Saudi oil production revisited

About this time last year, I wrote the following into what is now the Classic section of TOD. Given the nature of the current discussion, I hope you don't mind my bringing it back forward, since it appears informative to Prof G's recent question. It relates to current and anticipated production from the oil fields of Saudi Arabia. I have made some slight updates and will put those in parentheses, and marked with UPDATE. The post was as follows:

The attached rough map is derived from one in the OGJ and shows the current oilfields along the Saudi coast, different colors to help with differentiation. (To give a sense of scale the island of Bahrain at the bottom is about 30 miles long).

Questions upon the likelihood of the world being able to match oil supplies with demand, usually devolve onto how much oil will be exported from Saudi Arabia. Just this last week the EIA site describing that country was updated, following the accession of King Abdullah.

Among the things to note are:

In June 2005, Saudi Aramco's senior vice president of gas operations, Khalid al-Falih, stated that Saudi Arabia would raise production capacity to more than 12 million bbl/d by 2009, and then possibly to 15 million bbl/d "if the market situation justifies it." Falih added that by 2006, Saudi Arabia would have 90 drilling rigs in the Kingdom, more than double the number of rigs operating in 2004.

Since a check on the number of active drilling rigs has shown only about 30 rigs actually drilling, until recently, this is a sign that they are getting serious about meeting that commitment.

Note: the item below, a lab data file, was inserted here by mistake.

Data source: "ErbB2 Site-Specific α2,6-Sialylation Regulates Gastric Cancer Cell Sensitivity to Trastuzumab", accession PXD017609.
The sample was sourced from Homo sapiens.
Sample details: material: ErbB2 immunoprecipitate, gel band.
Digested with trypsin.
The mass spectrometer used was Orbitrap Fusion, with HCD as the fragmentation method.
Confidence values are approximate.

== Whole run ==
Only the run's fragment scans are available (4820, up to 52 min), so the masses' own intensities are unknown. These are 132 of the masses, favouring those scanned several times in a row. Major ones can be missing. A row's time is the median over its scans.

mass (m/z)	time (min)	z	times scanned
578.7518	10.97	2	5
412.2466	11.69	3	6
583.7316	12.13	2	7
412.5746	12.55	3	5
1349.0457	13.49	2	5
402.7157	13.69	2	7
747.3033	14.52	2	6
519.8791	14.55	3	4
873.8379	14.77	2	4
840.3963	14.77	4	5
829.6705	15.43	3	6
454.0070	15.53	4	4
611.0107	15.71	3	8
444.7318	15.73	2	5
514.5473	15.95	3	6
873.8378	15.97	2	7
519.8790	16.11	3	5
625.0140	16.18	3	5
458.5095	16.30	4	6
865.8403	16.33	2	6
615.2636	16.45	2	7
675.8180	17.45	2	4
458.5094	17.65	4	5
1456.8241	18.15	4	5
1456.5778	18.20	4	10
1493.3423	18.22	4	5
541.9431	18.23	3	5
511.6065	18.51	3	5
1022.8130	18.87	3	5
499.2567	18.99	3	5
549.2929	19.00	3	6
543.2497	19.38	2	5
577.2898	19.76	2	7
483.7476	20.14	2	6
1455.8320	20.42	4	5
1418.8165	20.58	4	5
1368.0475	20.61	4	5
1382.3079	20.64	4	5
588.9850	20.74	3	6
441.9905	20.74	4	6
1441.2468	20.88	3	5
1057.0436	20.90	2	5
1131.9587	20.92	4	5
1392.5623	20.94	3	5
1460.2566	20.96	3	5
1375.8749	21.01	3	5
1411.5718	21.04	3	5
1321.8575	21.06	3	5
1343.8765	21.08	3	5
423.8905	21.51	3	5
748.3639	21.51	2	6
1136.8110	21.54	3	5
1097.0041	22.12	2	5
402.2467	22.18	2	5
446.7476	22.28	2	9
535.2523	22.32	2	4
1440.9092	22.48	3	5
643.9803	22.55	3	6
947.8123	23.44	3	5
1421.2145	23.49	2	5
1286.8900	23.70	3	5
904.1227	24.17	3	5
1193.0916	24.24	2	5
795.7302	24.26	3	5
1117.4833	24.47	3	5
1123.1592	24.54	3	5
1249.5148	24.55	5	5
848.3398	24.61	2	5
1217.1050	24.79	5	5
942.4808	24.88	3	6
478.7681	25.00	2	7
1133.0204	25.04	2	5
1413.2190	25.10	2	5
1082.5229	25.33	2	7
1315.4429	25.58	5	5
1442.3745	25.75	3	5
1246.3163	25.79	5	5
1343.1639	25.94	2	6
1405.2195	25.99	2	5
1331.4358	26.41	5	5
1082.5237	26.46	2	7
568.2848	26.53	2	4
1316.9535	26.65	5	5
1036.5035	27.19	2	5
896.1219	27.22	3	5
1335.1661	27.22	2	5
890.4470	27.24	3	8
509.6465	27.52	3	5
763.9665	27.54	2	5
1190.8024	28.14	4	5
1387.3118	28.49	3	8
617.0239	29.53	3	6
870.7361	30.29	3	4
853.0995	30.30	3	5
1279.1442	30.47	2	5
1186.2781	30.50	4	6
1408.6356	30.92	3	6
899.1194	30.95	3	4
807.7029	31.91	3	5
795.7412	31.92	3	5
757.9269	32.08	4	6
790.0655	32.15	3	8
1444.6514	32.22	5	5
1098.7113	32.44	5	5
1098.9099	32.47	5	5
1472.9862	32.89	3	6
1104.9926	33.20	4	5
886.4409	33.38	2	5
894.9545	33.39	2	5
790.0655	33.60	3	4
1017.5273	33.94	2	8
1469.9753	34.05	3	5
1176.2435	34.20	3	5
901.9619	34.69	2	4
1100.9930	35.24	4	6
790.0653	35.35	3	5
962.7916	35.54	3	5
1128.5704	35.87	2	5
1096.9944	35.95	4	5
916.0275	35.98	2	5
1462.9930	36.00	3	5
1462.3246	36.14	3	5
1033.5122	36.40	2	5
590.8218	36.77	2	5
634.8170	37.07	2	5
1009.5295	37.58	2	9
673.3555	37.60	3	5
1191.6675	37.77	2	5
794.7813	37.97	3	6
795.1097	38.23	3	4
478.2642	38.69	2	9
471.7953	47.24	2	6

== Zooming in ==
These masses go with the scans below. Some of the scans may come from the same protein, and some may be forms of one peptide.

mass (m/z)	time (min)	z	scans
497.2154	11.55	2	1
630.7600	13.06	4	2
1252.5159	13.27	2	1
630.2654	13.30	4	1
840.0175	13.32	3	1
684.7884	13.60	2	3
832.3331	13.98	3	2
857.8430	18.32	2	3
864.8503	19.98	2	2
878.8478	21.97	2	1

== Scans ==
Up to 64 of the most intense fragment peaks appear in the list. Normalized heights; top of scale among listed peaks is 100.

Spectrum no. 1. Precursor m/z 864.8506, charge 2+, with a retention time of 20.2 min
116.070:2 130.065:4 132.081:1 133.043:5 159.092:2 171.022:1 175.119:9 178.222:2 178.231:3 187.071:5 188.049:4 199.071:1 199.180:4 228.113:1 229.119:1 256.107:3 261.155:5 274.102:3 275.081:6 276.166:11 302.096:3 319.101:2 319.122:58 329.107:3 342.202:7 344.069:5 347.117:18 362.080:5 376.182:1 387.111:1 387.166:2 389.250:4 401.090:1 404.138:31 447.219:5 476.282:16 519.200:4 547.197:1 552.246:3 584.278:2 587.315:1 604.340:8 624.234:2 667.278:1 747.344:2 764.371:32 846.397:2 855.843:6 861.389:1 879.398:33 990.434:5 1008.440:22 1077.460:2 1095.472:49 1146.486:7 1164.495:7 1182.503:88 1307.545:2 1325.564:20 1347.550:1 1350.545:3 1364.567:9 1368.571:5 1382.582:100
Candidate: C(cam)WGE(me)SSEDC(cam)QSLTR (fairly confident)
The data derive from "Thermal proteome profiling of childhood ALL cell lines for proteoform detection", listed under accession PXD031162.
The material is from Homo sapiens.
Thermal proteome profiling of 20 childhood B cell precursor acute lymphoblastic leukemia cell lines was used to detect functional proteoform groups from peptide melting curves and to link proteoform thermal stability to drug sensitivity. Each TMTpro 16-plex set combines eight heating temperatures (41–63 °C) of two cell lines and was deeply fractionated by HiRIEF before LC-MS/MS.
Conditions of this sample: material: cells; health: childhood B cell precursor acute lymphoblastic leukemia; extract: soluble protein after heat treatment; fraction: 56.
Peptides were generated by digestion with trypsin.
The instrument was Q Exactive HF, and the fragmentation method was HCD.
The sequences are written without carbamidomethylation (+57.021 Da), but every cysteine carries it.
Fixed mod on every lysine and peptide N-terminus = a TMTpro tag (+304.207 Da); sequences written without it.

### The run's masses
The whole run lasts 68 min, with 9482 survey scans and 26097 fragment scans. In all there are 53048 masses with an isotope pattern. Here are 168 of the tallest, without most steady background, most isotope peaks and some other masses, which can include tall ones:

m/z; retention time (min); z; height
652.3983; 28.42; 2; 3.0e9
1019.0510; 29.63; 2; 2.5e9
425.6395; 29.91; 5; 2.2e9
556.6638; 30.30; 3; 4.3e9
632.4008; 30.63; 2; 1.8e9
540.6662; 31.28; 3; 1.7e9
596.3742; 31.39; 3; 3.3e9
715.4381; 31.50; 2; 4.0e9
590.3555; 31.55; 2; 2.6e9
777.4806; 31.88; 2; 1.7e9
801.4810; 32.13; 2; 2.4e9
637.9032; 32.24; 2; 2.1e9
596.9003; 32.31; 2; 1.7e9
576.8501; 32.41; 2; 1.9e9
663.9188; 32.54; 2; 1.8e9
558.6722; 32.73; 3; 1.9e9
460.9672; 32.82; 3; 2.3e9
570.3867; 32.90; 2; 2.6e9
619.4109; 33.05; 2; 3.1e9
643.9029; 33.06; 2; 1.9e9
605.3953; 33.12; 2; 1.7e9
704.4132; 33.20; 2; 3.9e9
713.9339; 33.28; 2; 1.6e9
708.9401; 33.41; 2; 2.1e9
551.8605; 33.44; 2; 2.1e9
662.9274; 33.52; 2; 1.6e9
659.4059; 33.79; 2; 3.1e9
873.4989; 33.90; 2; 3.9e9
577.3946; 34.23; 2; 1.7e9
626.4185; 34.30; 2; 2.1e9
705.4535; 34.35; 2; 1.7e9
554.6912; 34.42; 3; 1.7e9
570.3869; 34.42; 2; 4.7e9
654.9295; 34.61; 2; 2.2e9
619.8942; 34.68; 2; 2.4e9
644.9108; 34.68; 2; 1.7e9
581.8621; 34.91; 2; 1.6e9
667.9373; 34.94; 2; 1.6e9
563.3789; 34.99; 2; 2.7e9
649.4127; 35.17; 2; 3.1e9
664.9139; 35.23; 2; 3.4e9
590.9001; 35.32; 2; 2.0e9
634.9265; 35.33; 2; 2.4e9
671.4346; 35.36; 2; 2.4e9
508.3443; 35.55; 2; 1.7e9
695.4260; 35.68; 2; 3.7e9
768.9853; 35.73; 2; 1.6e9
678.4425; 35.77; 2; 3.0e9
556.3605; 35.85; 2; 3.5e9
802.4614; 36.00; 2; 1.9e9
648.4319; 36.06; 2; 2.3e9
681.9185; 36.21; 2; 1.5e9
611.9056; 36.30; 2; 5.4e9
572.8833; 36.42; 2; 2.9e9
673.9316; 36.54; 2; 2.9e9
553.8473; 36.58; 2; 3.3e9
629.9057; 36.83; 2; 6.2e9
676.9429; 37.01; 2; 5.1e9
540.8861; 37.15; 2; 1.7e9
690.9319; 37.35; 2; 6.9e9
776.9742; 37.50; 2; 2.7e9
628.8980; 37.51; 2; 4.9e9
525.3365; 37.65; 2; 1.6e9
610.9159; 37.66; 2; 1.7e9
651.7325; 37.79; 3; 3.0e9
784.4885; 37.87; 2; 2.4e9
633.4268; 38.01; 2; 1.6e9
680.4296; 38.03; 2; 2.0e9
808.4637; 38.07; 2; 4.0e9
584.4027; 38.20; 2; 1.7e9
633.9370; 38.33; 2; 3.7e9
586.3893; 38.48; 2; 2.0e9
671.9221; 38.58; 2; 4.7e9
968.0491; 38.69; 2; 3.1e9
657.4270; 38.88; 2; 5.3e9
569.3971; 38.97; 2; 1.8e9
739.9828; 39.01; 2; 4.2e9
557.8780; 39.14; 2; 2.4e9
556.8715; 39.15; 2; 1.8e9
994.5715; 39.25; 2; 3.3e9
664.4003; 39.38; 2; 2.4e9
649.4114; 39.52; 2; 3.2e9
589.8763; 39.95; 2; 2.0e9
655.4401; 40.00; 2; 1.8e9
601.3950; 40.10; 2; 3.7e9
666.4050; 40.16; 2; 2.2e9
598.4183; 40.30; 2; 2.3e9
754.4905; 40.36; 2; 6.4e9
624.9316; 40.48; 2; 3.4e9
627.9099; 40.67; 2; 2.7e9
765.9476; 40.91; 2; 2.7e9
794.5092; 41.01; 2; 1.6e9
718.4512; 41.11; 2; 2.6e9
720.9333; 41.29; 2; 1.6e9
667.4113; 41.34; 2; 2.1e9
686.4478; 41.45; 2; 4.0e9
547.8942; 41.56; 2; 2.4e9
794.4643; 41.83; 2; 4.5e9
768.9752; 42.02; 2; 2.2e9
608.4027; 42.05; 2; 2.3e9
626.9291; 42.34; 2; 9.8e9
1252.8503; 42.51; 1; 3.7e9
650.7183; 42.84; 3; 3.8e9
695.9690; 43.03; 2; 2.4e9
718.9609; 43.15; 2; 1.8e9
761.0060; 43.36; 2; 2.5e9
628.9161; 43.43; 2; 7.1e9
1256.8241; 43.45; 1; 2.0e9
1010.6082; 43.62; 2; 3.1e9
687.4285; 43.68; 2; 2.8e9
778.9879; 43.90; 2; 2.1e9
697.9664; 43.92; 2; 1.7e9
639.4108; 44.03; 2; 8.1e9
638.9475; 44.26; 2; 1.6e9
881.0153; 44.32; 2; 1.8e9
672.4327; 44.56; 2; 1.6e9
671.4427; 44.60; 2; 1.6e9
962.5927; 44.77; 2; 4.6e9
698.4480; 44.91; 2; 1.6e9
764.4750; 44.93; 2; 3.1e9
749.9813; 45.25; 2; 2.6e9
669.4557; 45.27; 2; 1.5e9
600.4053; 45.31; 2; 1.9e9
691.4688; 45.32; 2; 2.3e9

(UPDATE: Tonight according to Baker Hughes they have 47 active on land, and 6 offshore). To digress just a little, however, J drew attention to the recent contract that will take 5 offshore rigs, from the Gulf of Mexico to Saudi Arabia at the end of the year.

The interesting thing is that if we look at the announced plans to increase Saudi oil production, the extra oil is to come from the following fields;

Haradh - 300,000 bd, due in February, 2006 (UPDATE: and now in production)
Khursaniyah 500,000 bd, due in late 2007
Shaybah - 500,000 bd, due in 2008 (this is down in the Empty Quarter)
Khurais - 1,200,000 bd, due in 2009.
and Nuayyim - 100,000 bd, due in 2009 and which has been added since the initial announcement about increases in production. (This is almost due South of Riyadh and off the previous map, and may be a part of the initiative to open up the Central Arabian fields.)

All of these sites are on land (see earlier map here and current map of the offshore fields). None of the increased production is to come from offshore. So why are they bringing in these platforms?

The answer lies in another quote from the EIA page.

One challenge for the Saudis in achieving this objective is that their existing fields sustain 5 percent-12 percent annual "decline rates," (according to Aramco Senior Vice President Abdullah Saif, as reported in Petroleum Intelligence Weekly and the International Oil Daily) meaning that the country needs around 500,000-1 million bbl/d in new capacity each year just to compensate.

These numbers have been much discussed, in earlier posts here and conjectured about by a number of authors. But this is an upgraded set of values and I will write more on this in a specific post, following this one. But it is worth noting that this drop will require a significant number of additional new wells each year, over and above the new production wells. And in light of our earlier comments this is where the extra 60 drilling rigs will come into play. (60 rigs x 6 wells per year x 3,500 bd per well, is close enough to 1 mbd per year of new production).